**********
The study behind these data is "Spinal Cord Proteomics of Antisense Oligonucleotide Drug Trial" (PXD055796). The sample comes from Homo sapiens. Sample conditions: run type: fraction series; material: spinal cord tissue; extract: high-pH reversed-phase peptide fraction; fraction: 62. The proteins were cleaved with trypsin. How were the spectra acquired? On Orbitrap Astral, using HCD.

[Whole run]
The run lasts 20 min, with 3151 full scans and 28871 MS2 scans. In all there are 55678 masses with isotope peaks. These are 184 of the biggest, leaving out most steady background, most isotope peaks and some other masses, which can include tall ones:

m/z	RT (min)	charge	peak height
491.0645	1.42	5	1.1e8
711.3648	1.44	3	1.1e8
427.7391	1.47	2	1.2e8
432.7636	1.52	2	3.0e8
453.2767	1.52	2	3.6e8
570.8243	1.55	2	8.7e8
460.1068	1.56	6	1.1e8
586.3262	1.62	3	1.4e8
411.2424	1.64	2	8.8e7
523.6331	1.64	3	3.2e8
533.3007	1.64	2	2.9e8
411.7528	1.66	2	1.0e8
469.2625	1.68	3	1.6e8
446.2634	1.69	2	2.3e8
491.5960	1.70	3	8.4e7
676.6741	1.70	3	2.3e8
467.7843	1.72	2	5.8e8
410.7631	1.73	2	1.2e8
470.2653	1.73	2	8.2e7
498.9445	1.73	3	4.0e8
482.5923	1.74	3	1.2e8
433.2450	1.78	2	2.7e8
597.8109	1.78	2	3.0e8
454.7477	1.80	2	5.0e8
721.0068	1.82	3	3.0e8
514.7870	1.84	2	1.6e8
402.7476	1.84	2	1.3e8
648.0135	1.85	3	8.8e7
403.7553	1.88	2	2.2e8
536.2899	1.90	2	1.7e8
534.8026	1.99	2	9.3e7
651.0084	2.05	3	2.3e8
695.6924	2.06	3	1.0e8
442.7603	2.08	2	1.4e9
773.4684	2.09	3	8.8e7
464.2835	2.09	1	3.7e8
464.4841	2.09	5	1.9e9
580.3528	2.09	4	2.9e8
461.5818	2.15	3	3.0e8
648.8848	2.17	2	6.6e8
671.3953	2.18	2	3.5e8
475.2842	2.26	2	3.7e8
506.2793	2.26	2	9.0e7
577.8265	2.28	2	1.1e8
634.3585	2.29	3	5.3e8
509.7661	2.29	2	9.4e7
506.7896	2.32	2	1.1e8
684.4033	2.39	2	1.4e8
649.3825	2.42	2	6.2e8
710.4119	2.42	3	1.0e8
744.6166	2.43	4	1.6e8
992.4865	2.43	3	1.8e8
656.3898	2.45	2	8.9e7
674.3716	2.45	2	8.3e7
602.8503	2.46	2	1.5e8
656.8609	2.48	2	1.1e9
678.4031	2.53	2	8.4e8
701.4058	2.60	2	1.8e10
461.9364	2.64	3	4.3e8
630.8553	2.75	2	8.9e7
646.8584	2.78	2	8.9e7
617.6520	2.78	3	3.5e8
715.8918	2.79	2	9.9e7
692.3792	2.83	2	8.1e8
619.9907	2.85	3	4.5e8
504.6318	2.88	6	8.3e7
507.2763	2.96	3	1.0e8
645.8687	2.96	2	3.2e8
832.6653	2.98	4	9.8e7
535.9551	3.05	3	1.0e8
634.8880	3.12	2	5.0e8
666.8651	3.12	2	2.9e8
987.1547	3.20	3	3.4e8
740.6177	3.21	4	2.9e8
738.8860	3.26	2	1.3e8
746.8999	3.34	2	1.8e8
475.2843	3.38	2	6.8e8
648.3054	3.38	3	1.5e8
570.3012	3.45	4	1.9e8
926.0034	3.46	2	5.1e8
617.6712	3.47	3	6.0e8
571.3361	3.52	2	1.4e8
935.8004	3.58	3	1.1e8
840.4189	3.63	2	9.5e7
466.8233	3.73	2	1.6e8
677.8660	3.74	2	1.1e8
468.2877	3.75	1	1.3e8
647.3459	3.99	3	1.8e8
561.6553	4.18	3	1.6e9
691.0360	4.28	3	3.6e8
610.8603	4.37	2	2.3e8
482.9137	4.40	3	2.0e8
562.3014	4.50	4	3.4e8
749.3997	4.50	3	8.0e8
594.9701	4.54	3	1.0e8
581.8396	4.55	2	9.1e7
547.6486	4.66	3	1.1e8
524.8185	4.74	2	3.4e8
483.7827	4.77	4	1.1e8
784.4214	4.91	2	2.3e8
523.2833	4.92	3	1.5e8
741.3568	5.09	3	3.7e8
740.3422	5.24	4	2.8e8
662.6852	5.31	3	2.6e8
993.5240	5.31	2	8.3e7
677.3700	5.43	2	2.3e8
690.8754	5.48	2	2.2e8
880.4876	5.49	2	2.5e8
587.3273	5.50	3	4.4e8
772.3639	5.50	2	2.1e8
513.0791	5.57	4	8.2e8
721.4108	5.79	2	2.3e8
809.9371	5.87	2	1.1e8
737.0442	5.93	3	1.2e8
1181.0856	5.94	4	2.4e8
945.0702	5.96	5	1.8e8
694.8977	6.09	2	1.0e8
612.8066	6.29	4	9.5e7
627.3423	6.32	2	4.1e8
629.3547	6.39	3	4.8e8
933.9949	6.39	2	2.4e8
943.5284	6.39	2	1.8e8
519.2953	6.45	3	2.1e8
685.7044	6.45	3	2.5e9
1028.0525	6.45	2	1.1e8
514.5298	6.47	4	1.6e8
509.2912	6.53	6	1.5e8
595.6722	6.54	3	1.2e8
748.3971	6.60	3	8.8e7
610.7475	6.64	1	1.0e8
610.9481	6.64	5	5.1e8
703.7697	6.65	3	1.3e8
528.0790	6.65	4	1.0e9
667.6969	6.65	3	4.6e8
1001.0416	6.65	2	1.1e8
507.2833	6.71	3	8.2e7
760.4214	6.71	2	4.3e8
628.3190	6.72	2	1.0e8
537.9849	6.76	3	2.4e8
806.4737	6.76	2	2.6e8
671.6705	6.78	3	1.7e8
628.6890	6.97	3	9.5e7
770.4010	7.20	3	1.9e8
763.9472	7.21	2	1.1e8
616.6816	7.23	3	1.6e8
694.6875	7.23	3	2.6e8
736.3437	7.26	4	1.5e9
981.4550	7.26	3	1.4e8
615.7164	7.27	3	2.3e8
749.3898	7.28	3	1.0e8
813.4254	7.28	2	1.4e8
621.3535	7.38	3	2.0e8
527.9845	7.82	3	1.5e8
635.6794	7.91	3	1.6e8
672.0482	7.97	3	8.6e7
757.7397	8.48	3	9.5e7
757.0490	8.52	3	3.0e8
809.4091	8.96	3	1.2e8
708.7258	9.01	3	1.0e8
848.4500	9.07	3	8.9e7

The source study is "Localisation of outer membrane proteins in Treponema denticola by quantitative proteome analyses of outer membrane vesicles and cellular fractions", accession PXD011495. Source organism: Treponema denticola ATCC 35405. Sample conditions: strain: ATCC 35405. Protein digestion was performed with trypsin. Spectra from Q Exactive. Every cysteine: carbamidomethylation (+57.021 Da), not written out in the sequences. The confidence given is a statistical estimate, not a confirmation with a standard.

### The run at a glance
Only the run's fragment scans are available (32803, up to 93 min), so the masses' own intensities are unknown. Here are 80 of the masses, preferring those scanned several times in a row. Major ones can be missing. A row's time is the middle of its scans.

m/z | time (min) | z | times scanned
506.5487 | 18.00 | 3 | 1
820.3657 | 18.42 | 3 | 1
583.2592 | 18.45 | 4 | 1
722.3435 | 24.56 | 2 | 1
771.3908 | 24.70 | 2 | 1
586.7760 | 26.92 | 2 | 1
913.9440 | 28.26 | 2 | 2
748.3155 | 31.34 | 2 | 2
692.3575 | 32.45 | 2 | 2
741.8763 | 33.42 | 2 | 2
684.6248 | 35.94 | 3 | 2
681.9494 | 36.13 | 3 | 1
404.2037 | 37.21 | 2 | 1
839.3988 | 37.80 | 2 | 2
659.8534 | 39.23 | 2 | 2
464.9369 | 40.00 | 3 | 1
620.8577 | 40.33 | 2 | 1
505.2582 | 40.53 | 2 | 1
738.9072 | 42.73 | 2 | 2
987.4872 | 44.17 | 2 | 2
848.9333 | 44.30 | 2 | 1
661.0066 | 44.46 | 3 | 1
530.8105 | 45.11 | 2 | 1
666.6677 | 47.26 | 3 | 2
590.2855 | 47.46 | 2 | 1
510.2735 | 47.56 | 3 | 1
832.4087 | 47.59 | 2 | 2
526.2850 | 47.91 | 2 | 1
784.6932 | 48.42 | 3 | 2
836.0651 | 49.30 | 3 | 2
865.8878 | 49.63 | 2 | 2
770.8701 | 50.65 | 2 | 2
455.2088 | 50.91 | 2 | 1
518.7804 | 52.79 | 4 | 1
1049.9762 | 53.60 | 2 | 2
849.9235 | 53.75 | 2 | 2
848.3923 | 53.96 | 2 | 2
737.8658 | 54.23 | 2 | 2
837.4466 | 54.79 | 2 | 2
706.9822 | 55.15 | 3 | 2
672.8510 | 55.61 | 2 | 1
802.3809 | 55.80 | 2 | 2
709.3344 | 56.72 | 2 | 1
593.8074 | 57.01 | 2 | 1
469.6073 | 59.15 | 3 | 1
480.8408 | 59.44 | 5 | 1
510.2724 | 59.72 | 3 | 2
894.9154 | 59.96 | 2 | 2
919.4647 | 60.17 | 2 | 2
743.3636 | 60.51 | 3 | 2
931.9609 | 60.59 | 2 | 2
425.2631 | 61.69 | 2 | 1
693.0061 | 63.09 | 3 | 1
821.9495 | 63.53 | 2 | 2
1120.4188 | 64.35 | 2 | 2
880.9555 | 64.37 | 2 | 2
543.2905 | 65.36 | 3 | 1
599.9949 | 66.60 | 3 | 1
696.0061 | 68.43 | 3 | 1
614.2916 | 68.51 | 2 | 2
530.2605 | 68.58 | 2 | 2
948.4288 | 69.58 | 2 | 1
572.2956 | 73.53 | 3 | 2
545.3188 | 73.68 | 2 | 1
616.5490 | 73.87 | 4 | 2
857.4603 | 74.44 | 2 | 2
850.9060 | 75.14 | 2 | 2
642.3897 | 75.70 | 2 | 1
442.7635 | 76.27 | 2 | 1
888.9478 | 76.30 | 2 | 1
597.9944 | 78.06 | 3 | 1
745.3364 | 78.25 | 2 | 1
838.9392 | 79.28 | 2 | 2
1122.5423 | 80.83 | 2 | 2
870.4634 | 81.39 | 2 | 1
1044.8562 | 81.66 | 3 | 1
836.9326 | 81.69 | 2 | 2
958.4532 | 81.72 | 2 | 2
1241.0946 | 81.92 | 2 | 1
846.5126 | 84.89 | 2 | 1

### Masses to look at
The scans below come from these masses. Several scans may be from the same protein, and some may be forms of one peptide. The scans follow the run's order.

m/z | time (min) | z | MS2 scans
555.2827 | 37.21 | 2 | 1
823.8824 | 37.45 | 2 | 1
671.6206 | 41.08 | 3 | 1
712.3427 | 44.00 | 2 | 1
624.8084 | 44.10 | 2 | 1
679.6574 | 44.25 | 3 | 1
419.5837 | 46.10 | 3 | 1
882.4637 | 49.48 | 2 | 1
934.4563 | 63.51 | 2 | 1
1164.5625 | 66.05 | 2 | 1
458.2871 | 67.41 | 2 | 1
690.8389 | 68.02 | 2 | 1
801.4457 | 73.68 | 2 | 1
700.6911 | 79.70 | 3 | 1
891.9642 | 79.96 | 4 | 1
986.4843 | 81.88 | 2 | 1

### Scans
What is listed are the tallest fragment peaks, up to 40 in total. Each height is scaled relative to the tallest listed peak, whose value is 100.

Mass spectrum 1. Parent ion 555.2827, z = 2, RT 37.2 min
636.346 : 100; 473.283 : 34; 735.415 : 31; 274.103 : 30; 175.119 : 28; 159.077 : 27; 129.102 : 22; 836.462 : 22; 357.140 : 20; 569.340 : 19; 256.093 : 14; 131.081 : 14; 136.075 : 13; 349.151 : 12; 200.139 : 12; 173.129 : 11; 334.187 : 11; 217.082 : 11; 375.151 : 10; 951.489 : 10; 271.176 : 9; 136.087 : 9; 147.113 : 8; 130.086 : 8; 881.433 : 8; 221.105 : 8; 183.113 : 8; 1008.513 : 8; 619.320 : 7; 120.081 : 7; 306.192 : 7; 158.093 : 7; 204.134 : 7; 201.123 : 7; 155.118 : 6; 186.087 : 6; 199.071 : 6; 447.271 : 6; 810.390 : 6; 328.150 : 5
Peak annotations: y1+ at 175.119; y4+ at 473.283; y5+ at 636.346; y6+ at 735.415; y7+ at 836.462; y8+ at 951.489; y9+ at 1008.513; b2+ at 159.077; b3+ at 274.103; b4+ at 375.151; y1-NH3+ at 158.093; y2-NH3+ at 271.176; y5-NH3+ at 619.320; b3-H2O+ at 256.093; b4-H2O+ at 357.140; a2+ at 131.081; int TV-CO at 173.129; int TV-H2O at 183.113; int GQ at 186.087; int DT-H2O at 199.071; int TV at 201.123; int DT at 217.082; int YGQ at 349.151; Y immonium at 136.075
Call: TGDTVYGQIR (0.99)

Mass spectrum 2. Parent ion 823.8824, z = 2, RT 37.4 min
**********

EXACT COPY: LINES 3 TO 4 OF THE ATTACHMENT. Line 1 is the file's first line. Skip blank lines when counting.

The run lasts 20 min, with 3151 full scans and 28871 MS2 scans. In all there are 55678 masses with isotope peaks. These are 184 of the biggest, leaving out most steady background, most isotope peaks and some other masses, which can include tall ones:

m/z	RT (min)	charge	peak height